At NGLC, we see many places where higher ed and K-12 can learn from each other. Especially in tech-enabled innovations designed to dramatically improve outcomes for students. When you get into the details, higher ed and K-12 are worlds apart, but the truth is that college readiness and college completion are two sides of the same educational coin.
So it shouldn’t be a surprise that there are parallel challenges and innovations being developed in K-12 around competency-based education, learning management systems and platforms, digital content, and learning analytics. And yes, personalized learning too.
Scores of colleges and universities are looking to personalized learning strategies for improving student success:
Competency-based education models offer college students an opportunity to build upon what they already know and can do. These models give students time to spend on the competencies that are new or challenging for them. An emphasis on mastery helps students to make progress toward their own goals: degree completion, marketable skills, civic engagement, and lifelong learning.
Example: Northern Arizona University Personalized Learning Division
Faculty use adaptive learning software in their courses to build on students’ strengths and target gaps in their learning. Faculty members then adjust their classroom lectures based on students’ progress. This approach seems to have particular efficacy in developmental courses.
Example: CSU Northridge’s Hybrid Lab Model
In K-12, there’s a growing network of schools that are looking to personalized learning strategies to improve student success. They are breaking the mold of traditional schools and reimagining what learning could look like when each student has a personalized experience. A report released last month by Getting Smart, in partnership with Next Generation Learning Challenges—Lighting the Path to Personalized Learning—tells the stories of 11 schools that are doing just that.
In narrative form, Lighting the Path reveals how the schools—in low-income urban and rural communities—are raising expectations for college readiness and providing personalized learning for all students, in models that are sustainable and optimized for scale.
Raising Expectations for College Readiness
The schools are creating new academic models that reflect a more complex perspective of what it takes to be successful in college. Content knowledge is an important foundation, but these schools also teach higher-order thinking abilities—applying knowledge to solve problems, synthesizing multiple perspectives into a coherent evidence-based argument, and transferring learning from one context to another. The schools are also explicitly teaching, and establishing learning environments that increasingly require college-ready skills like persistence and resilience, collaboration and communication, entrepreneurship and self-direction.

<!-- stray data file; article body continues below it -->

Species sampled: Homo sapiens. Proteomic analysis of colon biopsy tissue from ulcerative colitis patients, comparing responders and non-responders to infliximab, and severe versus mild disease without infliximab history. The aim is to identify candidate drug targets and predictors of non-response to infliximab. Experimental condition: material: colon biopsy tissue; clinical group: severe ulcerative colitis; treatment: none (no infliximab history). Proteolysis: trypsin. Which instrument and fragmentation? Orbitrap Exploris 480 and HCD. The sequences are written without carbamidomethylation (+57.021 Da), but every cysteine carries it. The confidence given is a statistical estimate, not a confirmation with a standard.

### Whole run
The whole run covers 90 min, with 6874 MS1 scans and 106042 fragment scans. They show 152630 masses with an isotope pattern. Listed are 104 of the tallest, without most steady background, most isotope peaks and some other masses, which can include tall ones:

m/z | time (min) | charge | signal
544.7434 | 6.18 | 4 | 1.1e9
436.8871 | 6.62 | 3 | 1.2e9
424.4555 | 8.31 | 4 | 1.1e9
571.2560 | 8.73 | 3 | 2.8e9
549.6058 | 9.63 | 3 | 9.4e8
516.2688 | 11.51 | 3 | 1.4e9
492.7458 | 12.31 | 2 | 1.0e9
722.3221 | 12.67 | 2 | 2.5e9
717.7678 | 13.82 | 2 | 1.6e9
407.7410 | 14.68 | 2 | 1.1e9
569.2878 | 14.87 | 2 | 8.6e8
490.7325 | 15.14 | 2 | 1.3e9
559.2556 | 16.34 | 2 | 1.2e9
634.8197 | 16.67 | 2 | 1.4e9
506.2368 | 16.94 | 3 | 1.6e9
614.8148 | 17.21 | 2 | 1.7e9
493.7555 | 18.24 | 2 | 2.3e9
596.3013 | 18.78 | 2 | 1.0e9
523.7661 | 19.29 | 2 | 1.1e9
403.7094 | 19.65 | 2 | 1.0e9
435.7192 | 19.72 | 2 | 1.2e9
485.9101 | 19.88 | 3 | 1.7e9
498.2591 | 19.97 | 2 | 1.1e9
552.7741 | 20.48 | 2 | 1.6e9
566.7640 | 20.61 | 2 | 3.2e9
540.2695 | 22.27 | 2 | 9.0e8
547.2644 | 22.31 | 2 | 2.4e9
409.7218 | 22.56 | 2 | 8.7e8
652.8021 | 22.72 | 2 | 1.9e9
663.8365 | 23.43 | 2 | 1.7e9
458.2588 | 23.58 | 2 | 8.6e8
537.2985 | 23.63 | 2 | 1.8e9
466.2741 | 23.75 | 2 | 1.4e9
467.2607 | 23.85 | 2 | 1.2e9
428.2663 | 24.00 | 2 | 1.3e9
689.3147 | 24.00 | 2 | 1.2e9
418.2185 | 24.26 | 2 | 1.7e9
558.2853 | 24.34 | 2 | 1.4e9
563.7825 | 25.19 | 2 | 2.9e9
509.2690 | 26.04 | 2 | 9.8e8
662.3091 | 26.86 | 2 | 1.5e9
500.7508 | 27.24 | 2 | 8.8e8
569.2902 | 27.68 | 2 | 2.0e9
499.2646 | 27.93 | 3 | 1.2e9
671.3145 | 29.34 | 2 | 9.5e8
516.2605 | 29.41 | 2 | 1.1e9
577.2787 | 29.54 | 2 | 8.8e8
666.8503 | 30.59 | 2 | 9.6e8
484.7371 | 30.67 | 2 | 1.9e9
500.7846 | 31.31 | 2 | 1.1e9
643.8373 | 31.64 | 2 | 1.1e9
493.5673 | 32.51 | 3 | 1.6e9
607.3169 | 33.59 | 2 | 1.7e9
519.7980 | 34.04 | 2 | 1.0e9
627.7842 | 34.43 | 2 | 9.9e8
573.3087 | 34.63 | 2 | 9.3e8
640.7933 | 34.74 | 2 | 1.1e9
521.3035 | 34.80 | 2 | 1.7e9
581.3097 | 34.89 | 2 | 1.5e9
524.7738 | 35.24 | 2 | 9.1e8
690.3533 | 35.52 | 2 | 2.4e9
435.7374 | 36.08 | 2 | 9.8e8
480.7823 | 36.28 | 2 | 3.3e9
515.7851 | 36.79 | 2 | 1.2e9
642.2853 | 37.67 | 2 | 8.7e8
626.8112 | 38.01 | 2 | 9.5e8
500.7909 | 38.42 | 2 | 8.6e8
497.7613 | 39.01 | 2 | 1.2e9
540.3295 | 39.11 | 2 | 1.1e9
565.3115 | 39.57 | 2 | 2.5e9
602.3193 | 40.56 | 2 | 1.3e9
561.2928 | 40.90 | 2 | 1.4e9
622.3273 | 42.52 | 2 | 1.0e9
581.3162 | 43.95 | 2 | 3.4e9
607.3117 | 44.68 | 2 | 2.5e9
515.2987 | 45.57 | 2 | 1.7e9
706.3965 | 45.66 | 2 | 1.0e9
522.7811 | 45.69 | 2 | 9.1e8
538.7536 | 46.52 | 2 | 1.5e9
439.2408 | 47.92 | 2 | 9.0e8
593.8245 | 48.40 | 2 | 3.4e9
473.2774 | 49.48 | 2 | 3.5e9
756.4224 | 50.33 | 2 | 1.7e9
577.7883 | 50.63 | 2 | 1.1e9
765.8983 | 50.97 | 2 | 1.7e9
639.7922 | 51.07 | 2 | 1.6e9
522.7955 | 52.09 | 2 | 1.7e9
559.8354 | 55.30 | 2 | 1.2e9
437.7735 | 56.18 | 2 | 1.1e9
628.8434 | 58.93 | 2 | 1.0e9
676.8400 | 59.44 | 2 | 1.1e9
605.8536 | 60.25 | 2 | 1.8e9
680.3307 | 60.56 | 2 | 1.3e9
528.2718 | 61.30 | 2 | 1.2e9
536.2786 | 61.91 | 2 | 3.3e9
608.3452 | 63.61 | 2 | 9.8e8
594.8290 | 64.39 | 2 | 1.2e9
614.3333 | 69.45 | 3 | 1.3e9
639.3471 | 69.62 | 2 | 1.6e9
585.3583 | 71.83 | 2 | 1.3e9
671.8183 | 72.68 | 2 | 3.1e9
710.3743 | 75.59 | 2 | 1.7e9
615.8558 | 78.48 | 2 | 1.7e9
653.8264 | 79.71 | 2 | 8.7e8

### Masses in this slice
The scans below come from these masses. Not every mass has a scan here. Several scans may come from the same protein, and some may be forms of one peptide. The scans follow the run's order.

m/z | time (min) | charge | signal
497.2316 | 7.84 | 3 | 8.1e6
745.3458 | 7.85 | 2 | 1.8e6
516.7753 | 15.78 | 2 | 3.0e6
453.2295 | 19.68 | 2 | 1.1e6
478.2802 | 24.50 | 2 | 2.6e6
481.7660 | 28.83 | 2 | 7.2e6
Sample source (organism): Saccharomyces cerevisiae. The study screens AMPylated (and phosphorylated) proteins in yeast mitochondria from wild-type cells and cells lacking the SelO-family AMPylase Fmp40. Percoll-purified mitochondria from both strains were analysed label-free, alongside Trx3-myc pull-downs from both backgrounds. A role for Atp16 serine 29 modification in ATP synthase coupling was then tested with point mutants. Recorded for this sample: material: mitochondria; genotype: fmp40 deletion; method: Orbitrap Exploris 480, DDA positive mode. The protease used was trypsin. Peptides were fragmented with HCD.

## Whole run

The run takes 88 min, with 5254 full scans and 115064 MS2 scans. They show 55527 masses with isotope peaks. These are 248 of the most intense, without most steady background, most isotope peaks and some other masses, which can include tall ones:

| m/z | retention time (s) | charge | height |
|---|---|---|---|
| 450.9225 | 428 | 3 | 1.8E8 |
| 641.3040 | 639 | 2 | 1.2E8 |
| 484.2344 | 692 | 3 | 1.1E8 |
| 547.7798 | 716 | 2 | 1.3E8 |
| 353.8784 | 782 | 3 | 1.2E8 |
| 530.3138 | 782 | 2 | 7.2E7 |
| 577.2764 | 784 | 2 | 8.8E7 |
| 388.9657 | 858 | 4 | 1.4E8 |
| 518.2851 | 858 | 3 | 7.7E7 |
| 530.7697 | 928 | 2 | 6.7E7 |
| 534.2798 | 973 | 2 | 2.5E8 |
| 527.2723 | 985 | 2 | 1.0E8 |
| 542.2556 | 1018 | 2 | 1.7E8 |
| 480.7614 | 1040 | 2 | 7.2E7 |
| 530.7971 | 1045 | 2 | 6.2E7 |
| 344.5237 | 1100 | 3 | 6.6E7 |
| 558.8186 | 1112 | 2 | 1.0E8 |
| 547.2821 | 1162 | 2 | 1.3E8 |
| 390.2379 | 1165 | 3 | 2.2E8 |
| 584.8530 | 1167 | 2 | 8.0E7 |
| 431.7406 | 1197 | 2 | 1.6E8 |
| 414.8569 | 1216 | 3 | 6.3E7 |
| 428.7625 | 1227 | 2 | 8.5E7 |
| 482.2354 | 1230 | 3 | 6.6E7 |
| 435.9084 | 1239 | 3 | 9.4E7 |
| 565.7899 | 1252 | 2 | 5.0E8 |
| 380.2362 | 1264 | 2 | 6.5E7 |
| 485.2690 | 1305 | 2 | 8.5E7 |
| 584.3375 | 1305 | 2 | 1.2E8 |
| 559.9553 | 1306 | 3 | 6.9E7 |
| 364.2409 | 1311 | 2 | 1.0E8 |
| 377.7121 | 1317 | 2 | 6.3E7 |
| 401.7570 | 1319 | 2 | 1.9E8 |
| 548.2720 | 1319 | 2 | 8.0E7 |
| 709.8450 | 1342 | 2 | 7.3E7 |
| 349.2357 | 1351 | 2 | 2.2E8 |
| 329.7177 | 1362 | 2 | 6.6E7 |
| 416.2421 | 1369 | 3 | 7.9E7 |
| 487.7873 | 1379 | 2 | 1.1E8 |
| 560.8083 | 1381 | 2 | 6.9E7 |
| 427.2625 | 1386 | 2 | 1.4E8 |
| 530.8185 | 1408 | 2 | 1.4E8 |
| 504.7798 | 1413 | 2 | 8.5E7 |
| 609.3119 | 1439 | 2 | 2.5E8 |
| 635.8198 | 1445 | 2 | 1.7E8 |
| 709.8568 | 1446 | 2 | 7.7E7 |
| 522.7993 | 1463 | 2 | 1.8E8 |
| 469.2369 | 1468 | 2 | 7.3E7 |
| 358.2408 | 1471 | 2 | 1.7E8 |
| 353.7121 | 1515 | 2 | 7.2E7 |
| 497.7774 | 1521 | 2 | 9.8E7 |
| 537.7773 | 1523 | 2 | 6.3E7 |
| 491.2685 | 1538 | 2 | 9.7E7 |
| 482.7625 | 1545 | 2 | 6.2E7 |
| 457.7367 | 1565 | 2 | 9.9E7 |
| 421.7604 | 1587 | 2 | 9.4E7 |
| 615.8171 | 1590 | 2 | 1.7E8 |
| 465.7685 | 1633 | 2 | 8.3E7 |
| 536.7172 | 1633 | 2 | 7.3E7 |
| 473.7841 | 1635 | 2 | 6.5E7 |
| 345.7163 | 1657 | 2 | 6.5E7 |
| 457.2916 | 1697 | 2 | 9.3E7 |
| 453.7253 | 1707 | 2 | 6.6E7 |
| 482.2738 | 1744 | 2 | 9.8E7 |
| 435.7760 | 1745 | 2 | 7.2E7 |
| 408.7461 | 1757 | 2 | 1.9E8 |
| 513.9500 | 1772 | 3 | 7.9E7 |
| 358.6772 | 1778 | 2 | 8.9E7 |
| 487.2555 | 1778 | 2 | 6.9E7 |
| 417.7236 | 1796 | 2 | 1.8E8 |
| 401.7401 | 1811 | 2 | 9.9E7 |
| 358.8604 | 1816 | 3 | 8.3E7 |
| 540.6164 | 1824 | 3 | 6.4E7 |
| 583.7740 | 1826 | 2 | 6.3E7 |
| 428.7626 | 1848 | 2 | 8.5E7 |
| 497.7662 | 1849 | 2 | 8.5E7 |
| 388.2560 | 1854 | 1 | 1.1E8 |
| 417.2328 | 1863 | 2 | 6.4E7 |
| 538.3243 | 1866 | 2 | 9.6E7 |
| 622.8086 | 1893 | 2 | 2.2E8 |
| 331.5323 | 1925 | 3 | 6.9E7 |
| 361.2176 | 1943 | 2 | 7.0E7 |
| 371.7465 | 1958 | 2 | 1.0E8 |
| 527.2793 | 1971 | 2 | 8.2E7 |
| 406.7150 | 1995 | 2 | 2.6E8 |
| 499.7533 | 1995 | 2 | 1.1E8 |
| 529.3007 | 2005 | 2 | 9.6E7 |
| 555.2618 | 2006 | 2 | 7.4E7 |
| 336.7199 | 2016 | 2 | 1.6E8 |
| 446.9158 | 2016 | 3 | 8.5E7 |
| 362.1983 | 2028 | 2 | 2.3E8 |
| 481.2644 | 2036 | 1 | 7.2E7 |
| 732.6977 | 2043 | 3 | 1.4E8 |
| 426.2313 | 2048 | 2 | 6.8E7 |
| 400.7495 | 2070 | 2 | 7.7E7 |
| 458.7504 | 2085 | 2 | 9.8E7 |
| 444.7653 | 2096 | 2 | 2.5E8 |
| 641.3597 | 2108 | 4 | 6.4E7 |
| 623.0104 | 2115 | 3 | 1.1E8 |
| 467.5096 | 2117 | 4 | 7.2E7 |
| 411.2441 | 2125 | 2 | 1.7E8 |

Personalized Learning for All Students
The schools featured in Lighting the Path are preparing their students more comprehensively for college through four primary strategies:
- Learner profiles, constantly updated, that both students and teachers can view
- Personal learning paths that guide students to the same high-level outcomes based on individual goals and strengths
- Competency-based progression where students advance through a curriculum by demonstrating mastery
- Flexible learning environments that adapt space, roles, and instruction to the needs of students and teachers
The schools are using technology to support these strategies through motivation, customization, and equalization of options. “It’s still harder than it should be to create an effective sequence of learning experiences in K-12, postsecondary or organizational training,” claim the report’s authors. But these schools are putting students in the center and figuring out how to create a student-centered education.
The Trickle-Up Effect into Higher Ed
Higher ed professionals may not be interested in how these schools are situating themselves to create K-12 system-wide change. But as the movement grows, higher ed will need to respond to increasing demand from a better-prepared student body who will not be satisfied with an education marked by lectures, high tuition costs, and inflexible structures. Instead, next gen students will demand an improved learning experience from college that truly prepares them for a career and a life of their choosing.
The schools in Lighting the Path are personalizing education for students on the same fixed public dollars that other schools have. They are differentiating teachers’ roles with more experienced and less experienced teachers working in teams, creating new roles of coaches and mentors, and even redefining teachers as rigor, relevance, or relationship managers.
Teachers have time to focus on intensive support for struggling students and higher-order applications through project-based and inquiry-based learning because students are learning basic content online. Teachers work with small groups of students, and their instruction is grounded in the data provided by online content and assessments.
Jump into the World of K-12 Personalized Learning
Lighting the Path is a collection of heartfelt and informative stories of each school’s launch. It’s easy to read just one story at a time, when you have five minutes here or there. When you do, you will gain new insight into the efforts of the innovative educators who are preparing their students for college. And you will have a new lens for considering how higher education itself can personalize learning and help even more students succeed.